Audit legislation in Ireland
Audit regulations are governed by the Irish Companies Act, the Companies Auditing and Accounting Act of 2003 and the Statutory Instrument 220 of 2011 which also contains the European Union’s Statutory Audit Directive of 2006. The Statutory Instrument 220 now allows Irish companies to be auditors. The new Companies Law also allows auditors to constitute themselves as companies or limited liability partnerships, but corporate auditors are restricted from acting as public auditors in Ireland. The Companies Auditing and Accounting Act of 2003 also established the creation of the Irish Auditing and Accounting Supervisory Authority (IAASA).
The Audit and Accounting Supervisory Authority in Ireland
The Irish Auditing and Accounting Supervisory Authority (IAASA) is an independent body and it is in charge with the examination and enforcement of periodical financial reporting requirements for Irish public companies listed on the Stock Exchange. The IAASA will also supervise the functions of Prescribed Accountancy Boards within Irish companies. The main objectives of the IAASA are:
- – to provide independent and efficient supervision of financial reporting requirements,
- – to promote adhesion to the highest accounting and auditing standards,
- – to offer advice and support to different ministers in accounting and auditing matters.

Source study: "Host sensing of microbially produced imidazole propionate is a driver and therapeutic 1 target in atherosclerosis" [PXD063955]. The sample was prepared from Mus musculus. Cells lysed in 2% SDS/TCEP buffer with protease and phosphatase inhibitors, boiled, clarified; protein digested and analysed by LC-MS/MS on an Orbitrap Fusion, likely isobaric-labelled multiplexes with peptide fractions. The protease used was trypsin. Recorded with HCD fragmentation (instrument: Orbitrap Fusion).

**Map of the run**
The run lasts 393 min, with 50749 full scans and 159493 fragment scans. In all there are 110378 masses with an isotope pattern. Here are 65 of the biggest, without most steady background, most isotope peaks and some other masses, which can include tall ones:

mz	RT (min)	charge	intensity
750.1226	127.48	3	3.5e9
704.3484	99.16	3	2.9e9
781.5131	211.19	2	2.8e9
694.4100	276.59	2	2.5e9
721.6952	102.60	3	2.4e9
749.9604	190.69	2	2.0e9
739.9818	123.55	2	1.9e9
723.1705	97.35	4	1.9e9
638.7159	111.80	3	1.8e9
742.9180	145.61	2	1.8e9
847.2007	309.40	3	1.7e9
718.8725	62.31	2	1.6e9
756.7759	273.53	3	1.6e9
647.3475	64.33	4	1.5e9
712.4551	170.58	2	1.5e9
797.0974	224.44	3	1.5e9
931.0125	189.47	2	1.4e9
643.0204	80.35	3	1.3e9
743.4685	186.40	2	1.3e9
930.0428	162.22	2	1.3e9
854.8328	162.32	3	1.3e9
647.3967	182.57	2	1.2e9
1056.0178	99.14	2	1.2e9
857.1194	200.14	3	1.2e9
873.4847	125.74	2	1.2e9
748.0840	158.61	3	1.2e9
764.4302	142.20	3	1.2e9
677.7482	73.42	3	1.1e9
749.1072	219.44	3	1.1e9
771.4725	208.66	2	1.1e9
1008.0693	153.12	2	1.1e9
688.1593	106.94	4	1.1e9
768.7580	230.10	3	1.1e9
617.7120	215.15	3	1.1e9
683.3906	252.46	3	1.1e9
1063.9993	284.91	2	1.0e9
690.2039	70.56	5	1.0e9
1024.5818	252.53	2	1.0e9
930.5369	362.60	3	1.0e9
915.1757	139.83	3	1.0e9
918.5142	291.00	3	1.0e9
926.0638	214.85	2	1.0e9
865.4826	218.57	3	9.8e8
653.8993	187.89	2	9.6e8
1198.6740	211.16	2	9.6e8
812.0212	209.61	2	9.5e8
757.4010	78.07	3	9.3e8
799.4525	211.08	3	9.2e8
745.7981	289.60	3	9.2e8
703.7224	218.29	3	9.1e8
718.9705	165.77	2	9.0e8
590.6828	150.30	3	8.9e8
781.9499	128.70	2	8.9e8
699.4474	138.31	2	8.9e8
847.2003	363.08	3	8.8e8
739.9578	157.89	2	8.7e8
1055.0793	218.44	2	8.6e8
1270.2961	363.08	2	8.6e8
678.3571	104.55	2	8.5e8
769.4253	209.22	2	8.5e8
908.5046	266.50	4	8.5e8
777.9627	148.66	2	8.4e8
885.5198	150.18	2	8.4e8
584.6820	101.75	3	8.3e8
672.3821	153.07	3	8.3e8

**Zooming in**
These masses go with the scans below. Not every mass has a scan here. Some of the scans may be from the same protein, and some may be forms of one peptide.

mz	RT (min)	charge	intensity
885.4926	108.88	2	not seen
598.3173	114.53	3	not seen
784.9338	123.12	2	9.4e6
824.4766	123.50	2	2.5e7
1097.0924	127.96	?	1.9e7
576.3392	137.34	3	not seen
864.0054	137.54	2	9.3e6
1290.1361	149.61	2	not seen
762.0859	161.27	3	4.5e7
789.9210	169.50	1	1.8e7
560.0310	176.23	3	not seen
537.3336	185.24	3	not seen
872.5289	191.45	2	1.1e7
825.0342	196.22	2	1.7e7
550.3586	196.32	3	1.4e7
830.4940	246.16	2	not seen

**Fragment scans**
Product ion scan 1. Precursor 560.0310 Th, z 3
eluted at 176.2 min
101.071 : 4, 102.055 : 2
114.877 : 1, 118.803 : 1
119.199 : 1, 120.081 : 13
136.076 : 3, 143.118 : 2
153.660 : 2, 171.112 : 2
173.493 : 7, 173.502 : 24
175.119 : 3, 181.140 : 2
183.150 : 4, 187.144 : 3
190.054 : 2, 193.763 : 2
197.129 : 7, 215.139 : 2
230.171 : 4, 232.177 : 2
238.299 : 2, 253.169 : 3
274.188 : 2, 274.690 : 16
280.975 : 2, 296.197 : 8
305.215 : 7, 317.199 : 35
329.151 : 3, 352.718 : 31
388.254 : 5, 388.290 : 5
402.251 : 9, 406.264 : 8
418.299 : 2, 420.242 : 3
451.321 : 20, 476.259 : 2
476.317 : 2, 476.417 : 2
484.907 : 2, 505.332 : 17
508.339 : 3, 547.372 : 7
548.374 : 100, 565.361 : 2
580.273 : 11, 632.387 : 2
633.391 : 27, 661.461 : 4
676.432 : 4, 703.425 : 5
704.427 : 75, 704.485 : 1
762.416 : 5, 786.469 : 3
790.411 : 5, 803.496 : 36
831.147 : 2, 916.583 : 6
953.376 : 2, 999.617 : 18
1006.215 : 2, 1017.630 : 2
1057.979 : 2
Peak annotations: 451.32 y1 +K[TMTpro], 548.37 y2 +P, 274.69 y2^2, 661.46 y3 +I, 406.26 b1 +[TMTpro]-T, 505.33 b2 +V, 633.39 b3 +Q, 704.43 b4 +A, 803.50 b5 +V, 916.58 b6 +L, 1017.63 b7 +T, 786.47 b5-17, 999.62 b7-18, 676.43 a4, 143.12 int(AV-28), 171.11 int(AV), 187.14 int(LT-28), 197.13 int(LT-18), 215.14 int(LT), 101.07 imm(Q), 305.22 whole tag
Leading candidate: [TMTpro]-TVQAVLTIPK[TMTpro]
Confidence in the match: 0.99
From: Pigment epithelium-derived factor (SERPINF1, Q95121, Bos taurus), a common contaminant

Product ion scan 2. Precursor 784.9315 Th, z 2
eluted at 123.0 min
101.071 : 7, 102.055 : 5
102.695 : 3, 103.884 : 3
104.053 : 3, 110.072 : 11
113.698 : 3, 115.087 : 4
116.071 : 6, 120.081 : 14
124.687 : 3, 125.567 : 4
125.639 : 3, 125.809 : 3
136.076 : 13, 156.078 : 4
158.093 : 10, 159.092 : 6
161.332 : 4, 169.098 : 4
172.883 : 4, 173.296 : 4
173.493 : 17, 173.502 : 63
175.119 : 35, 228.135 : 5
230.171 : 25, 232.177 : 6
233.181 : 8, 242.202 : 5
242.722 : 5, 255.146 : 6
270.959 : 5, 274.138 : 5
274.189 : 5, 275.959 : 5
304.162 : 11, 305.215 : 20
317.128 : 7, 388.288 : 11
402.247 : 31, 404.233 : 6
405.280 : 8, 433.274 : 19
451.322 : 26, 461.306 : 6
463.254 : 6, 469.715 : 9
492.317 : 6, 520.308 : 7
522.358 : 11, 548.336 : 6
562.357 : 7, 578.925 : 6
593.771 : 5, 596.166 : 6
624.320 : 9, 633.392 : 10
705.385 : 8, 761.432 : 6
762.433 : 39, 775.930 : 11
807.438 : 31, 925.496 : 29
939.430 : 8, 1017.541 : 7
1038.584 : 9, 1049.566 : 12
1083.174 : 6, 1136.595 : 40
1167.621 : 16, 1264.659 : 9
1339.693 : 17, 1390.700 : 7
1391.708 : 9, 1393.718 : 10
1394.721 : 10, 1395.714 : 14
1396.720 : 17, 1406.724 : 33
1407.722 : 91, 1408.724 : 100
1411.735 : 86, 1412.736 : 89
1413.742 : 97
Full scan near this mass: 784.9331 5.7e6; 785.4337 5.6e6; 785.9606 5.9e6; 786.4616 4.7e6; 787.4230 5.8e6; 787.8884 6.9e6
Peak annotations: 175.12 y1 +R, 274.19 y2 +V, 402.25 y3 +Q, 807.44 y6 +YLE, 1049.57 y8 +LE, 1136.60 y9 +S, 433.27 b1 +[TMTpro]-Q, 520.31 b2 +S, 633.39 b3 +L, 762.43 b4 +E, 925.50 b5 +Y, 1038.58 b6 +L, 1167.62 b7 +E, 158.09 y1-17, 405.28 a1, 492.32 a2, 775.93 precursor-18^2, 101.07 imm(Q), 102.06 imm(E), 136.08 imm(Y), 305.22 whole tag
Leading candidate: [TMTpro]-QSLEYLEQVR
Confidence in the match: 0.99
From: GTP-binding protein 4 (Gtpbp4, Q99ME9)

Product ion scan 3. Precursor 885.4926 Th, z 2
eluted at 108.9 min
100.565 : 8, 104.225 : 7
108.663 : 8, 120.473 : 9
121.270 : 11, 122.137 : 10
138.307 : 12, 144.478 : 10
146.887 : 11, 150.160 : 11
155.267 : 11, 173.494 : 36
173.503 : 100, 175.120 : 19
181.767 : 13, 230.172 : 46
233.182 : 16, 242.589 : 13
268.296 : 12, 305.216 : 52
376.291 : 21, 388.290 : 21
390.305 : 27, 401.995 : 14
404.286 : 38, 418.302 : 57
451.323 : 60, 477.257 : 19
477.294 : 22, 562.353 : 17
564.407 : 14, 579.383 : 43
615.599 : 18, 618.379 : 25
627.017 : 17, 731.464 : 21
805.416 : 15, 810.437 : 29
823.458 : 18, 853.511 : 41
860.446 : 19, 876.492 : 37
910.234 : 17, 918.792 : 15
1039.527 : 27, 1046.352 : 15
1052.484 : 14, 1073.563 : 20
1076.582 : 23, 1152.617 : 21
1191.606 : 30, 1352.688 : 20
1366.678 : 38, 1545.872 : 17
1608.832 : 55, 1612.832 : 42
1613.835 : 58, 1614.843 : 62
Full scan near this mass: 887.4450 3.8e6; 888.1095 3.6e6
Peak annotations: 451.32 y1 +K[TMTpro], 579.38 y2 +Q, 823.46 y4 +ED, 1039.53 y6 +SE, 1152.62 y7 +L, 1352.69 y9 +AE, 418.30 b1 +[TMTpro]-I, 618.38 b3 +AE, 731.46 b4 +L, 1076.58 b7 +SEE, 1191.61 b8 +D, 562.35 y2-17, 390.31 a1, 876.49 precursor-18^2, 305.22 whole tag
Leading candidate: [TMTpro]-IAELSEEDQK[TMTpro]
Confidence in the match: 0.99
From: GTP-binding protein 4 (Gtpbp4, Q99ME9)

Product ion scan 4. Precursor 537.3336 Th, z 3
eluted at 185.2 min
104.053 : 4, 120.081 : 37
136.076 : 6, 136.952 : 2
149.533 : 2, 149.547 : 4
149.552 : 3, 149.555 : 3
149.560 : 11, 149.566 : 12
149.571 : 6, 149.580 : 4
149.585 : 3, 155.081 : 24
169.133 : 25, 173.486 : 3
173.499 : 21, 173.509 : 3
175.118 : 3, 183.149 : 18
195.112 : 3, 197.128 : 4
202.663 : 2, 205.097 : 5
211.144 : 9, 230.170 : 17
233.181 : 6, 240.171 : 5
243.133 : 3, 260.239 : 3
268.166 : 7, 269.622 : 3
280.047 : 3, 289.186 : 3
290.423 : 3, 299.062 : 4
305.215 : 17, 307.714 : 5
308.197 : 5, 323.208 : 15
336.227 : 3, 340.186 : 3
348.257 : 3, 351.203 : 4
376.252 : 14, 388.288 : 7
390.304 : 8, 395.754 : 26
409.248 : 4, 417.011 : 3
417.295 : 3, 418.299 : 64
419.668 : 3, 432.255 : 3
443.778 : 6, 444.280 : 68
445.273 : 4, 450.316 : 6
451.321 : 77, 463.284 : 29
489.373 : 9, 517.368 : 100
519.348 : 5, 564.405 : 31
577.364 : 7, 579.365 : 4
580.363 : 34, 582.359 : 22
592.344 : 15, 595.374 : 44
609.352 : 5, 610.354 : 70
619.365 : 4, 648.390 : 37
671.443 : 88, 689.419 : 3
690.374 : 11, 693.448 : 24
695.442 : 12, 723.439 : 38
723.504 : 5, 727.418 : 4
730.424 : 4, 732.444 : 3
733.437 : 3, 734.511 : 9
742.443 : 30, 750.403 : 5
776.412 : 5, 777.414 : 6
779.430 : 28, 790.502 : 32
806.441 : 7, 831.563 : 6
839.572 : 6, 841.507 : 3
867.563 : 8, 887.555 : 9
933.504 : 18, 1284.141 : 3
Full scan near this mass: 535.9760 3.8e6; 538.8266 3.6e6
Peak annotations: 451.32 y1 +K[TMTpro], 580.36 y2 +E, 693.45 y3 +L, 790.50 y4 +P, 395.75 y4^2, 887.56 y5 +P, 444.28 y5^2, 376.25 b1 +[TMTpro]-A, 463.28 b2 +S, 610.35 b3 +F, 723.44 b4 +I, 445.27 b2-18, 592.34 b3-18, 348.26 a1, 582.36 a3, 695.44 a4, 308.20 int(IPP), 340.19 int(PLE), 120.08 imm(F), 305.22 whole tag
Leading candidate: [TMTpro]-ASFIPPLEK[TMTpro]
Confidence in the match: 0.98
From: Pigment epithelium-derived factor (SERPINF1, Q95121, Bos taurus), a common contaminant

For other information about auditing regulations as provided by the IAASA you may contact to our specialists in Ireland.
Audit regulations in Ireland
Registered auditors must comply with the following regulations when running an audit on an Irish company:
- – conducting the audit with integrity,
- – must be independent,
- – follow all auditing standards as imposed by the IAASA,
- – to ensure all principals and Irish employees are fit and competent persons.
The auditor must also collect all relevant information in order to efficiently evaluate the company he or she is auditing. Considering certain types of Irish companies have specific auditing requirements, the auditor must also verify the legislation related to the company the audit is being performed in. The auditor must also find out what the company’s objectives and directives are and must make specific recommendations. At the end of the audit, the auditor is required to draft a written report.
For details about accounting and auditing services you may also refer to our consultants in company registration in Ireland.